The year my daughter was
born my husband and I walked away from my family's ranch home. It was our
intentions for him to attend school at the agricultural school in
Stillwater, Oklahoma and then return to the ranch. When we left we didn't
know our baby would never walk. We were not aware her speech was to be
halting and difficult to understand. Blissfully ignorant of the sorrows of
Cerebral Palsy made us go forward with no backward looks. Something in my
heart made me feel a deep sadness to have to live in inferior housing when
much of our furnishings still remained at the ranch. At the time I didn't
know why I felt remorse. I thought my feelings were just foolish since we
were going back there.
Today, when I walk through
the house destroyed by vandals I see the soft yellow dresser still sitting
in what was my daughter's room and it brings tears to my eyes. It is the
only thing left that hasn't been smashed. The agreement I had with my
cousin to protect and see to the ranch home's survival weighs heavily on
my conscience. My cousin no longer is living and her son's live far away
and have no loyalty to their ancestor's goals. I feel like I've been
unfaithful to my cousin's, my father's, and my grandfather's dreams.
Our search for a treatment
for my daughter took us to Oklahoma City, then on to Dallas. From there we
came back to Ponca City but traveled distances to see other doctors. One
at Amarillo, another at San Antonio and even on to New York City. It was
all a wasted effort. There was no help, nothing that could be done. Her
quadriplegic limbs were forever a part of her life.
If there was some way I
could have seen into the future to know of the uselessness of all the
therapies certainly my other children's lives might have been different.
We lost a generation of ranching acumen by being this separated from that
family who could have helped us continue what my grandfather, father and
My son is now desperately
fighting to build his own ranch. It is a very hard thing to do from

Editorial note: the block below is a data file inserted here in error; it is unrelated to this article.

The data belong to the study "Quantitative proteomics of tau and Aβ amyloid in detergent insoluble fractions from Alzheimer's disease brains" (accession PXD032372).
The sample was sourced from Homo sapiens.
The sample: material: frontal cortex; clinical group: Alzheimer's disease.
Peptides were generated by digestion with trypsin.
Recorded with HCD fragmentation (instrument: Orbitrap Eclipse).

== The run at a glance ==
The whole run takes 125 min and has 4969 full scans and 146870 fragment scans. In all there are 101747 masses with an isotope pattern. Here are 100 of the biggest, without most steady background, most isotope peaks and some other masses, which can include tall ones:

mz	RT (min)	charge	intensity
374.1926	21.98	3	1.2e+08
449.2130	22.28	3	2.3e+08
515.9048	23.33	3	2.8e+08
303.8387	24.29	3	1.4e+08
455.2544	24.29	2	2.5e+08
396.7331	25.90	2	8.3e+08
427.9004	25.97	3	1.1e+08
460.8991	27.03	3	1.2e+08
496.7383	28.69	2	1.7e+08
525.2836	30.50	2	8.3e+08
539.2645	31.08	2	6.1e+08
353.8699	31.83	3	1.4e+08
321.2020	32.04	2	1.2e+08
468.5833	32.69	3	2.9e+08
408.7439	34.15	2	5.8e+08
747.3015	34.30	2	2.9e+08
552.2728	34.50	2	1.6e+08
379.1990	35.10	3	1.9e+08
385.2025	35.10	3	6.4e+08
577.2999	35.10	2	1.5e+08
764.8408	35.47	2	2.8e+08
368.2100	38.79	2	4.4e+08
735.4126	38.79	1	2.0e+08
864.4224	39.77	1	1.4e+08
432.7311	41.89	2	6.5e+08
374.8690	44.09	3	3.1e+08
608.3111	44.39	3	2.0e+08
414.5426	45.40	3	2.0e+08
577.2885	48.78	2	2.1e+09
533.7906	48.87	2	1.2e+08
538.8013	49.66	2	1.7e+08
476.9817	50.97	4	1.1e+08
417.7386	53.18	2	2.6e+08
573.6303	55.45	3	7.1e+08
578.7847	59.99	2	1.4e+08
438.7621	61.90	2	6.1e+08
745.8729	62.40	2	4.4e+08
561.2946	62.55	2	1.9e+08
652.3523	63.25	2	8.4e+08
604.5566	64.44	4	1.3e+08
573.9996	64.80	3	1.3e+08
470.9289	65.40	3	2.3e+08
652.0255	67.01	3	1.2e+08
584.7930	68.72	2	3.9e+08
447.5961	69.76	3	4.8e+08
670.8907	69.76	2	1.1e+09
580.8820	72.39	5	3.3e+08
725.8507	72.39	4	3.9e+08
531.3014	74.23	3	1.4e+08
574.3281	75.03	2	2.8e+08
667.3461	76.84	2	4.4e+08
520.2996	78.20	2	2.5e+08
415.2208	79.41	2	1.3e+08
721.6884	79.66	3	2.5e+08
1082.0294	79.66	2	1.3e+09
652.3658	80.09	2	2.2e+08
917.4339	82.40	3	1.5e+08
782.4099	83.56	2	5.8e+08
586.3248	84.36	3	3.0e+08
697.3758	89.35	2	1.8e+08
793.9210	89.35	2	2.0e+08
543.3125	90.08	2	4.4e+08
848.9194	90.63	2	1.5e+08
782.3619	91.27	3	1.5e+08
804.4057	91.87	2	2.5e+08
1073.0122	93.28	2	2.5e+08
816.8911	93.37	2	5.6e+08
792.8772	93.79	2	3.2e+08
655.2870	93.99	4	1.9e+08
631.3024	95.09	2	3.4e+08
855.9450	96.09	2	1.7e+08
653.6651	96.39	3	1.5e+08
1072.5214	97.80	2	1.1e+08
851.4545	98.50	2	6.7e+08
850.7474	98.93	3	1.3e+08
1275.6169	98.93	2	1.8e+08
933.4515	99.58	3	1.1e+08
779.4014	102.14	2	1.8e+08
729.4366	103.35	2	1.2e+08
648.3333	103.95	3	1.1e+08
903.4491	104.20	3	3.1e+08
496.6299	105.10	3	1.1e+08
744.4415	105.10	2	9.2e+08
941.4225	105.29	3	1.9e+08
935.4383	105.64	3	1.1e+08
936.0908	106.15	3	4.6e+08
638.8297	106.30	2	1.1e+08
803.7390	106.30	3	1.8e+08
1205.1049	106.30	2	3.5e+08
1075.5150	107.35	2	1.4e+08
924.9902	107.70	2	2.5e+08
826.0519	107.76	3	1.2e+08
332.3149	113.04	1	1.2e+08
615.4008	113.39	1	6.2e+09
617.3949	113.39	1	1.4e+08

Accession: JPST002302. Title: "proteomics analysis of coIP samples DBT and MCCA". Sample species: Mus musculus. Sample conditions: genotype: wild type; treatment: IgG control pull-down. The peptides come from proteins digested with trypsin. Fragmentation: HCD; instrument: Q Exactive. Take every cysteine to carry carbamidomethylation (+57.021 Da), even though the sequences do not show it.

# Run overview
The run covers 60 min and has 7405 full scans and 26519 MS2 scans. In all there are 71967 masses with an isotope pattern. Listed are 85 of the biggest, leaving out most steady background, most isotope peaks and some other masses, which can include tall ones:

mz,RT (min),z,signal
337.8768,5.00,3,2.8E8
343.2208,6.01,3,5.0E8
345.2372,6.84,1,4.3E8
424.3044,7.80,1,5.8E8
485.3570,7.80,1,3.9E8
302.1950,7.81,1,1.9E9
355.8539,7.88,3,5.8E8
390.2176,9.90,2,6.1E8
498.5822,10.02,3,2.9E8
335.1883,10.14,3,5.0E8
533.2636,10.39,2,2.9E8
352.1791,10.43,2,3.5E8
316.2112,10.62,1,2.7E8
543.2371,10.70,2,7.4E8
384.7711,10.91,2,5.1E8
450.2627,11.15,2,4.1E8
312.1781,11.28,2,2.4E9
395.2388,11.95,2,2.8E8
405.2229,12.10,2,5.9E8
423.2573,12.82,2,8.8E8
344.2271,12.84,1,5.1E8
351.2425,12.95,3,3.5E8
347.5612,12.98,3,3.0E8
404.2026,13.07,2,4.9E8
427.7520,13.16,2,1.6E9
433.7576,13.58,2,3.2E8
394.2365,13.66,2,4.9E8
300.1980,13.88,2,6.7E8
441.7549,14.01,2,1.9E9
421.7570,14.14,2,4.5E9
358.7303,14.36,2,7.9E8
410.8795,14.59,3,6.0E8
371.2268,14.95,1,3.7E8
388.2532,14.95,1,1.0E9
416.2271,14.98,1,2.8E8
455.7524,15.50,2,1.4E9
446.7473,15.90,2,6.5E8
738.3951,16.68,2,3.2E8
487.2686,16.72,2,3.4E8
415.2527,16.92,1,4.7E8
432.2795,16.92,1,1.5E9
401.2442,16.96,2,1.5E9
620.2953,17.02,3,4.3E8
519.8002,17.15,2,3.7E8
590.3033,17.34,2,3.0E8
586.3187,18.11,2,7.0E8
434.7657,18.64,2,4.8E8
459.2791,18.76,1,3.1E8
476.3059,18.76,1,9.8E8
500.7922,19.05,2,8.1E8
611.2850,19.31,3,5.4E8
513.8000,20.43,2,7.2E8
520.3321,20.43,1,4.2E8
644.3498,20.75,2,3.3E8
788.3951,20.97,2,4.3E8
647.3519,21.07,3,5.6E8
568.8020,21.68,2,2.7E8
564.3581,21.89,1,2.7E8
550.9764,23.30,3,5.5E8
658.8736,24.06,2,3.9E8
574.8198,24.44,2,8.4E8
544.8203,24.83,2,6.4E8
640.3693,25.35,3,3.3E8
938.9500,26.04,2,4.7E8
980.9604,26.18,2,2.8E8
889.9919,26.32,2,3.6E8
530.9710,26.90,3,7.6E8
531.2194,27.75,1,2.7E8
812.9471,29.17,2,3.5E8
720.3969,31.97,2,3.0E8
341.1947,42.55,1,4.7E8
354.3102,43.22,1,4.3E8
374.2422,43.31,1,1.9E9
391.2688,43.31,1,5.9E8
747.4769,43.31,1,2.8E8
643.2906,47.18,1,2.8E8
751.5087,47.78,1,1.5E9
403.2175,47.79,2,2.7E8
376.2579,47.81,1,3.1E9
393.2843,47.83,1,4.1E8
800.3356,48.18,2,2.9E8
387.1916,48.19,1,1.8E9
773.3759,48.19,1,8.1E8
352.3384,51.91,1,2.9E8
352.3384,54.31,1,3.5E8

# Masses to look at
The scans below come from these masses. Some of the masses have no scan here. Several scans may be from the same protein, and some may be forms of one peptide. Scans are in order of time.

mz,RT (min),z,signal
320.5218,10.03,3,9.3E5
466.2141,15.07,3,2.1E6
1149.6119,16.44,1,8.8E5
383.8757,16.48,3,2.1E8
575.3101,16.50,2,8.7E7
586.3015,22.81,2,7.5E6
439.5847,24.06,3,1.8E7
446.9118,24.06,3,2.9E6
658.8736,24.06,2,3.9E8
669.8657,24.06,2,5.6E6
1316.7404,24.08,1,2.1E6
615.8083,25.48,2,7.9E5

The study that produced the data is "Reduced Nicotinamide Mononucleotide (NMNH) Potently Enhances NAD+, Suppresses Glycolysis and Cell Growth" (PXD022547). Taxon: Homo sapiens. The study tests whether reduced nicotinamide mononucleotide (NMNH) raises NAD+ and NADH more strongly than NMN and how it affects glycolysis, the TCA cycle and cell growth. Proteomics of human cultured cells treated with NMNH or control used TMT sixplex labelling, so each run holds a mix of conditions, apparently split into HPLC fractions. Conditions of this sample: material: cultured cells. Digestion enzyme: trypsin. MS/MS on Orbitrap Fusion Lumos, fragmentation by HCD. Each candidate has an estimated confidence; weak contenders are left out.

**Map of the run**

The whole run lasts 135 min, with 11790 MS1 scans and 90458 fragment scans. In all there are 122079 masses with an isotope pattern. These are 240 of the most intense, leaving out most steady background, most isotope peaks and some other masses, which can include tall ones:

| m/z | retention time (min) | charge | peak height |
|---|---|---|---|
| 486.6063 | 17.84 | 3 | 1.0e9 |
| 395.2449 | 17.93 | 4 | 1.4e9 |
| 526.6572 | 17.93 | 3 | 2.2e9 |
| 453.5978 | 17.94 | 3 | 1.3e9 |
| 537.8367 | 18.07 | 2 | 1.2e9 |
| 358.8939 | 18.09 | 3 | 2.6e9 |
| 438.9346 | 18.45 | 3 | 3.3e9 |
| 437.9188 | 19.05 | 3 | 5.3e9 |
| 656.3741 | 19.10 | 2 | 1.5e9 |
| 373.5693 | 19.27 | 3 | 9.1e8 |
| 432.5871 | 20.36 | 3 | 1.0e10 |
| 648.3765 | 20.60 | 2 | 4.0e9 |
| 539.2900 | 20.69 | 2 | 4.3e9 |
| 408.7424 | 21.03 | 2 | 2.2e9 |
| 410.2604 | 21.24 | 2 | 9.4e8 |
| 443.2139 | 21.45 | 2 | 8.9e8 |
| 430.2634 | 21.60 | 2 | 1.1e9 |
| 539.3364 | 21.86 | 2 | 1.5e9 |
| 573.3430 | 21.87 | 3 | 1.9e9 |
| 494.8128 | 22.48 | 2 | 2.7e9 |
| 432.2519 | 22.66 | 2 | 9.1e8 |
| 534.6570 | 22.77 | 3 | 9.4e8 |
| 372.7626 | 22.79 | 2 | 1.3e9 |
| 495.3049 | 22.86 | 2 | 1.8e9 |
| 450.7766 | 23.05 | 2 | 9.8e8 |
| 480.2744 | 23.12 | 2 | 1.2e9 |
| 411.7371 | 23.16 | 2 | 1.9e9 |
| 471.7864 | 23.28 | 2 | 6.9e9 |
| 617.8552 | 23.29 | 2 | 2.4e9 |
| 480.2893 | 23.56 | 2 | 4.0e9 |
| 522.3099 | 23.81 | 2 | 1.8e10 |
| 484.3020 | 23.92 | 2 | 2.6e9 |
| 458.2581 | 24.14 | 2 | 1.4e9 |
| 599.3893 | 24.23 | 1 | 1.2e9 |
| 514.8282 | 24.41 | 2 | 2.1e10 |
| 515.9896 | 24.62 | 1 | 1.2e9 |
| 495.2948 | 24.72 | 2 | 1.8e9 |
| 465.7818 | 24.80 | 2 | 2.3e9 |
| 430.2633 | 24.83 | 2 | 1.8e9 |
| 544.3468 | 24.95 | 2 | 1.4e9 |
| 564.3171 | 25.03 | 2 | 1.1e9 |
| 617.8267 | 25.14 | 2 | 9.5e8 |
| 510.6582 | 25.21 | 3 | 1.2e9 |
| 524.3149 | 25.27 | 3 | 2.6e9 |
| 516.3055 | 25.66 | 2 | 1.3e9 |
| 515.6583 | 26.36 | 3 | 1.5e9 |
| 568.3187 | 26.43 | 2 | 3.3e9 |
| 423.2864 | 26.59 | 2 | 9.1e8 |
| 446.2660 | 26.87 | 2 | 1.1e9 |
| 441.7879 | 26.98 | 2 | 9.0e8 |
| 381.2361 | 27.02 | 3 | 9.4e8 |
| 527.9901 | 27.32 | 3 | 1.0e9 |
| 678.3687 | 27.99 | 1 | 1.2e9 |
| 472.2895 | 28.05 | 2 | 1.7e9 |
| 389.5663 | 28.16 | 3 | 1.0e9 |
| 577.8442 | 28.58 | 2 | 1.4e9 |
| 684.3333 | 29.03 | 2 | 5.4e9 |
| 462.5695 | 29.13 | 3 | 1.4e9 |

scratch without the background of family to teach him. I daily pray he
will grasp some of his ancestor's will and continue. As I listened to my
father and my Uncle and my grandfather it is my wish to share these
things with my son. Delicate footsteps are necessary since I am, after
all, a woman who has never been a rancher's wife, myself. However, I
realize a rancher, like a farmer, must always keep his spirit aligned
with the signs, of first of all the economy, and then, tie it back into
the climate of the land. Many times I find it my place to be on my knees
in prayer because I've seen great men in this area throw in the towel.
They finally gave up their own battle to hold lands left to them by their
ancestors to develop those ranching lands.
We drive toward the
grasslands and I see things that have happened to make me sad. Trash
invasive grasses are allowed to grow along the road ways, something that
did not happen with the older ranchers. Many of the pastures are grown up
with cedars. The watersheds are not being maintained. In order to control
the shrub oak pastures are sprayed to kill these trees. There they remain
for years, dead and scraggly looking. And then, all at once, new younger
trees spring up under them. In a few years these are again sprayed. Never
is there a clean pasture for the cattle.
My Dad, who loved the
land, cleared the rocks off eighty acres of meadow building a stone wall
one hundred feet long with these stones. This meadow has provided great
amounts of hay easily baled without damage to equipment from the boulders
jutting up. This is one of the very few virgin meadows in the whole of
Osage county. With powerful equipment at men's disposal I wonder about
this. There seems to be a strange lethargic feeling as to the maintenance
of the grasslands.
The German people from whom
my father learned this are very few and are elderly or gone from the area.
These are the changes I see in my lifetime. The sons of men who once were
the caretakers of the land have been educated to an easier lifestyle or
have taken other jobs to provide them with an immediate gratification of
their daily needs.
The schools who came into
our area in order to raise the level of the people's lives did just that.
Somehow, they did not see or choose to teach these children how to pick
up and use the knowledge of their own legacies. Why were children not
taught to respect their father's knowledge as to caring for the land upon
which they stood?
However, the schools cannot
be held totally responsible. Our own family's failure to instill the
Christian principles of their ancestors, which were close to the Puritan's
values, weakened them. Jealousy, rivalry, competition learned at
school, became a part within the sacred confines of hearth and home. The
destruction of cooperation within the family unit made failure inevitable.
Like the merchants in the Bible who look at what happened to their peers
and shake their head, “too bad, too bad,” we find ourselves like them,
feeling helpless and unable to change the outcome.